Many older people with DSI struggle using the telephone, reading, watching TV, listening to a radio, using the internet or having a conversation. During this COVID-19 emergency, it is vital that communication and information is maintained with older people with DSI and that they can look after themselves during social isolation.

Here is some equipment that can help with communication and daily living activities.

    Handy-sized portable amplifiers to help someone with DSI join in the conversation
    Flashing/vibrating doorbell to alert the person with DSI that someone is at the front door. This would also avoid them having to leave their front door open because they are afraid of not hearing the doorbell/knocker.
    Software to help the person with DSI see and or hear and use a computer.
    Loop systems for the home enable someone with DSI to watch the TV with the family – no need for the volume to be high.
    Special adapted spectacles that help someone with DSI watch TV, see the subtitles on screen.
    These are small, raised plastic stickers, sometimes called bump-ons, to help someone with DSI find the settings on their cooker, microwave, radio, washer and so on.
    Such as using rubber bands to know which bottle is shampoo and which is conditioner can often make all the difference. Or attaching a large parcel label to a jar, bottle or tin with the contents written on using a bold, black marker pen. These can be reused many times. Life hacks are quick, easy and usually free to make.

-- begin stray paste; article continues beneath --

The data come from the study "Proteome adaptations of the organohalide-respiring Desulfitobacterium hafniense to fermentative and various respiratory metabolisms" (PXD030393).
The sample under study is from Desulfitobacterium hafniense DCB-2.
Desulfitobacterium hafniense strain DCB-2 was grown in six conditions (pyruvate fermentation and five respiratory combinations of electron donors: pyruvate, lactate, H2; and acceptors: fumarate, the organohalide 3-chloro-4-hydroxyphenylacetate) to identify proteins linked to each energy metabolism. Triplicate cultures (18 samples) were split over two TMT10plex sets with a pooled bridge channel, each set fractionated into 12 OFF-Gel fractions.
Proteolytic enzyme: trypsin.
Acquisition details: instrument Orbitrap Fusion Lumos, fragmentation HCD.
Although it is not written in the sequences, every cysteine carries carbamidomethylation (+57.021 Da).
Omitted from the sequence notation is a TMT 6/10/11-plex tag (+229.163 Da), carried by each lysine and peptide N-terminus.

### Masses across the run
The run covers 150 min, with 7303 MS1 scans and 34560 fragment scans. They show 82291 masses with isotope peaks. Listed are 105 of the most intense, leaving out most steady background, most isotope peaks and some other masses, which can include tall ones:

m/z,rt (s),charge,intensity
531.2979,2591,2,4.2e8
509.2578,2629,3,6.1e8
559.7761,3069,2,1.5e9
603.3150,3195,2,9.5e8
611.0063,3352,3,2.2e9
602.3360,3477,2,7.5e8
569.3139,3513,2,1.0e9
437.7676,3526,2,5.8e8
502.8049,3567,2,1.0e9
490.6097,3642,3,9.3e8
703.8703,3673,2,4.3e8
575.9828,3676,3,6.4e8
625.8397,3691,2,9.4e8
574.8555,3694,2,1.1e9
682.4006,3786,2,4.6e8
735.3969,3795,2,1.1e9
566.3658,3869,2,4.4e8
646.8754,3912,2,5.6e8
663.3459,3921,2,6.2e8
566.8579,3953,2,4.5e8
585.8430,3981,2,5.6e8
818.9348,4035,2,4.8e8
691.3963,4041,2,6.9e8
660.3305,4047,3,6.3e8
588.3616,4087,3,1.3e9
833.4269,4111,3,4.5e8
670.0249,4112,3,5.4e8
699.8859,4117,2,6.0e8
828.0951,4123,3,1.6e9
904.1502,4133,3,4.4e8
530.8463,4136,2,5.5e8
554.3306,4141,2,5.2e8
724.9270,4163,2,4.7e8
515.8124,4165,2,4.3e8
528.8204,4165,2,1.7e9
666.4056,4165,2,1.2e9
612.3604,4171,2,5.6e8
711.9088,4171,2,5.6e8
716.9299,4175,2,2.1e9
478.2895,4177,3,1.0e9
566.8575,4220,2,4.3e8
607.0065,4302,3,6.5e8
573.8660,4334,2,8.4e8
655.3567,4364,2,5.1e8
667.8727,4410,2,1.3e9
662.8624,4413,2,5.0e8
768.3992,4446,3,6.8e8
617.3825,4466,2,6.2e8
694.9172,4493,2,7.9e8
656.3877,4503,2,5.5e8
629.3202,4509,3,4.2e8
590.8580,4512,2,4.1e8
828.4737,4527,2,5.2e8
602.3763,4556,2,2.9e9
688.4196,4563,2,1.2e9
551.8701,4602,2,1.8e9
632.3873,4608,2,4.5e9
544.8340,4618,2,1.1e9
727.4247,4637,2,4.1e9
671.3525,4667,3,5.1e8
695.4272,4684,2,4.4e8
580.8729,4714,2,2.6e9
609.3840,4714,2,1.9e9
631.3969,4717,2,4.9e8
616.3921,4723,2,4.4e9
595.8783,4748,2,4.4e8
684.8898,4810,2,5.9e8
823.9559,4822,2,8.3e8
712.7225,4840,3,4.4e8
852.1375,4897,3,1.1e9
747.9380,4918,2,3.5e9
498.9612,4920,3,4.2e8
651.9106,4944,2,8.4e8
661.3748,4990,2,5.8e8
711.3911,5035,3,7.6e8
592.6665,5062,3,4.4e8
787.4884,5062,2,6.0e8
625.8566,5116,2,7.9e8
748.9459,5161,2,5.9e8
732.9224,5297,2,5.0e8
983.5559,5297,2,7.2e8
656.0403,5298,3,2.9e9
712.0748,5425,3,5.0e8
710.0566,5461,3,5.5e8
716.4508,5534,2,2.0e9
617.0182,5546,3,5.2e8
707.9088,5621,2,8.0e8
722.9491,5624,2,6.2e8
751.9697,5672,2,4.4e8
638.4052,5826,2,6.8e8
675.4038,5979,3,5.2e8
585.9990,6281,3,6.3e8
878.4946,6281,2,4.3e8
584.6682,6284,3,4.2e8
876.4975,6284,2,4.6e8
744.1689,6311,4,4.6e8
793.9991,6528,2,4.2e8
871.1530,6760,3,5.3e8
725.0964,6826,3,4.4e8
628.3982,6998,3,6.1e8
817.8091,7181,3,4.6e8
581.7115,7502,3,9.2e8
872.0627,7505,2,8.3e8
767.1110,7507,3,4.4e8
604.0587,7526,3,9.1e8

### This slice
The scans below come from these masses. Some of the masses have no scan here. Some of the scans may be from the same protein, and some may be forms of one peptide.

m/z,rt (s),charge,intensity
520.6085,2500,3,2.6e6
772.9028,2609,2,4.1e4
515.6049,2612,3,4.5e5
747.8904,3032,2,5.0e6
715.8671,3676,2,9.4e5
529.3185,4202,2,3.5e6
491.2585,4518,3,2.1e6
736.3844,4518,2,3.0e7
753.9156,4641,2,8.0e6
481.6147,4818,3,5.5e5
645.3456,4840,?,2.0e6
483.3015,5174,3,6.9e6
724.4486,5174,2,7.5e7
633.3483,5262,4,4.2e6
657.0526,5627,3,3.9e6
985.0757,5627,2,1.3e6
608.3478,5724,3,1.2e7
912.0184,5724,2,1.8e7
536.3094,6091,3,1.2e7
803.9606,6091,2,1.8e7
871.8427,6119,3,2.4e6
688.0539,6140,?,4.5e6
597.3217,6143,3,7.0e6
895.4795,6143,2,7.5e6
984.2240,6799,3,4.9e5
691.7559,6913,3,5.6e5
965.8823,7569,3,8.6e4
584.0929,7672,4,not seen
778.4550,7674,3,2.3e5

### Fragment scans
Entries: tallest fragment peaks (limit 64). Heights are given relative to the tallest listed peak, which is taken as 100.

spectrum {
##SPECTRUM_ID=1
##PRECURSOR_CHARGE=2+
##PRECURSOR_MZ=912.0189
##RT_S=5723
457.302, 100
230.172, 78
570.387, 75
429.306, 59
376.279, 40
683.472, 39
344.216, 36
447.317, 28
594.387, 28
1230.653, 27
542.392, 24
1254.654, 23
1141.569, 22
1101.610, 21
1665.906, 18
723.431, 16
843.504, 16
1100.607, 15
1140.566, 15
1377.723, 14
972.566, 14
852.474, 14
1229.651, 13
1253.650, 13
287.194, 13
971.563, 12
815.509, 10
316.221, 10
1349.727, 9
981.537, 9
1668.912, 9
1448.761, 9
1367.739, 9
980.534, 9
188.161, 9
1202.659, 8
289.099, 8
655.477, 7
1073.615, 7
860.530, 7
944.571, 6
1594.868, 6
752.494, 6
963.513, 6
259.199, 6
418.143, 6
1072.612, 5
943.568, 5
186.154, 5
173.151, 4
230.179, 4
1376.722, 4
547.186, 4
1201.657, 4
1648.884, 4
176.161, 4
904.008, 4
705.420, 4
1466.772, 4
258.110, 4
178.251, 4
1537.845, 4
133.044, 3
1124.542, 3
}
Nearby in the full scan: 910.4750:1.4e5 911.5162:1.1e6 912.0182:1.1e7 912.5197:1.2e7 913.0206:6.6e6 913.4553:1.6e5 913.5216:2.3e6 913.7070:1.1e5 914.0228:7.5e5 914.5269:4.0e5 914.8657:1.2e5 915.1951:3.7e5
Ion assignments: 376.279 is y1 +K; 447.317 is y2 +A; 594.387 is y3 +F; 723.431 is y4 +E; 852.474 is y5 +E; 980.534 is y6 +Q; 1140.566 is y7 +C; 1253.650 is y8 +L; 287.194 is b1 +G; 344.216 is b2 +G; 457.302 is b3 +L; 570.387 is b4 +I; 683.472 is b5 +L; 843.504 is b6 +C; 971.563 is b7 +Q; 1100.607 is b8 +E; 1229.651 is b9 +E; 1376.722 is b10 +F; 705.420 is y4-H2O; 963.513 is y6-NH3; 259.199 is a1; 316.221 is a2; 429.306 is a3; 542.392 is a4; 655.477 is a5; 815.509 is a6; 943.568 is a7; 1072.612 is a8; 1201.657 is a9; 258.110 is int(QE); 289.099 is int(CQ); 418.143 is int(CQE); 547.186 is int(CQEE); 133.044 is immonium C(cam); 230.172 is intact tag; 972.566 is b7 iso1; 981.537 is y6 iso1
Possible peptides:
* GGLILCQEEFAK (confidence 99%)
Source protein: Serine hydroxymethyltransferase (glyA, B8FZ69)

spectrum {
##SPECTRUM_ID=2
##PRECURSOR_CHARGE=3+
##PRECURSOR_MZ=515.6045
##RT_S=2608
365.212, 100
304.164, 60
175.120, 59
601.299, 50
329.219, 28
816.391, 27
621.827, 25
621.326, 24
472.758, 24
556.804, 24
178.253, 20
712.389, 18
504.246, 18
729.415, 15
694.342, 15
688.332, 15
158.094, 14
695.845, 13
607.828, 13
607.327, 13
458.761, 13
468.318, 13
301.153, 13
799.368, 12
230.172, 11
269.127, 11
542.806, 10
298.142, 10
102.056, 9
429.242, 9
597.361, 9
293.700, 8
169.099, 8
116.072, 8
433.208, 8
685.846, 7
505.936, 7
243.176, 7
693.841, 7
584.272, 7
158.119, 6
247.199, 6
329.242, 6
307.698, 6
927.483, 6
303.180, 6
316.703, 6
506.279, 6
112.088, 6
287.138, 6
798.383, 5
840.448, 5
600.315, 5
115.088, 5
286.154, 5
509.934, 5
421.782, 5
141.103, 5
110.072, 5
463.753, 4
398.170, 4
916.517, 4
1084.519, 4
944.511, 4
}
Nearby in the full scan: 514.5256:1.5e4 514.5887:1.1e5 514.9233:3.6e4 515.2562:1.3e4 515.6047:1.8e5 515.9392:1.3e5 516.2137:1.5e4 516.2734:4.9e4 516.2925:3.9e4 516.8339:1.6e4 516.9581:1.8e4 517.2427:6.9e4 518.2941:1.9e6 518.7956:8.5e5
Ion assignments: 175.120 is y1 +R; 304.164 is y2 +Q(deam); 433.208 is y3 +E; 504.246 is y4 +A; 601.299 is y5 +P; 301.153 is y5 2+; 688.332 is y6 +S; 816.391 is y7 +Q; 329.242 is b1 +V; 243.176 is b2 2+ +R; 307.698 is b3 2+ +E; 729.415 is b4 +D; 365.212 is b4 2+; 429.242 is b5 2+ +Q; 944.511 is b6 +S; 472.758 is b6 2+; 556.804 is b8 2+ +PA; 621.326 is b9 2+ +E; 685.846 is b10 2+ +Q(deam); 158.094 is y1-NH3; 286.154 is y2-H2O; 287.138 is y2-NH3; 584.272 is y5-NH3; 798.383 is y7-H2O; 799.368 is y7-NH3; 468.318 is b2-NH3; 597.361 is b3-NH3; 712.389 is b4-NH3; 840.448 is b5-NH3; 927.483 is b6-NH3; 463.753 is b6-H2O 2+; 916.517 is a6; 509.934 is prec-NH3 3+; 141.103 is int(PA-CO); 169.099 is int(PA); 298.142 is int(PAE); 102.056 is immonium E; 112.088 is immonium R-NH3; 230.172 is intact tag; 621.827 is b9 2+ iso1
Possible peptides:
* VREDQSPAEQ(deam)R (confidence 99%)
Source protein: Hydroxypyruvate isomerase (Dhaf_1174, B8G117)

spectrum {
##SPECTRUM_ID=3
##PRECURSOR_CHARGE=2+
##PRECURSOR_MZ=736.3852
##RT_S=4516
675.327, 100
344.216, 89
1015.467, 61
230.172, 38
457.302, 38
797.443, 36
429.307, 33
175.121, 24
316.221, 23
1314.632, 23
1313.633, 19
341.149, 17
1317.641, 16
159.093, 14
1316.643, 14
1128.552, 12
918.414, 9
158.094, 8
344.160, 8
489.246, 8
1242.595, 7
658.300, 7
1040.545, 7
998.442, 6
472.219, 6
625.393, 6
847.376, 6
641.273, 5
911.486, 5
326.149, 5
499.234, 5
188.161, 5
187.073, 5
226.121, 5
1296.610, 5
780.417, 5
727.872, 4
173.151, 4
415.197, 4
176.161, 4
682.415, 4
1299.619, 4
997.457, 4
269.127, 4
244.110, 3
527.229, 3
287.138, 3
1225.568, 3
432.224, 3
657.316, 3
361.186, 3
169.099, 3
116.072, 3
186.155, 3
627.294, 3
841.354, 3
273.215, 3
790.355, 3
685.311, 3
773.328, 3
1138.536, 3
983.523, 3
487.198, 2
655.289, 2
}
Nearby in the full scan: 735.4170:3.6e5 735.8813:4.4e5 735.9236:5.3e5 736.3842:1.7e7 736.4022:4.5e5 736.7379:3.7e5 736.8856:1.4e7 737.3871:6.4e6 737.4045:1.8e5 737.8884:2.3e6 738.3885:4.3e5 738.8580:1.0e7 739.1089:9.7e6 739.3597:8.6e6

Visual (flashing) fire and smoke detector alarms.
    Large keyboard/screen and amplified handset telephones. There are flashing/vibrating phones and additional devices to convert an ordinary phone’s sound to light and vibration alerting the person with DSI that their phone is ringing.
  • Alarm Clock
    Vibrating and flashing alarm clocks to ensure the person with DSI wakes up at the right time.
    Subtitle options on your TV or computer/tablet/smartphone. Cinemas usually have screenings with subtitles, ask them about these.
    Magnifiers with and without a light, pocket-size or larger ones for a desk to help the person with DSI read/work. It is best to buy one that matches their spectacle prescription.
    A liquid level indicator that tells you when the hot water and then milk is near the top of the cup.
    Large-print books, puzzles, newspapers.
    Compact folding task lights that help you see fine detail or when doing your word puzzle book on holiday!


If you know that they use hearing aids, check they are wearing them – and if not, use gestures to get them to put them on. Common reasons an older person doesn’t wear their hearing aids can be simple problems such as:

Batteries have run out or are running low – a quick check and replacement can make a difference.

Tubing has become blocked and/or kinked – you can easily replace these if the person has some in their kit.

The hearing aid needs cleaning – usually build up of wax and dirt. If it is just blocked with ear wax they can be cleaned and refitted. If necessary, check with the local Audiology Team.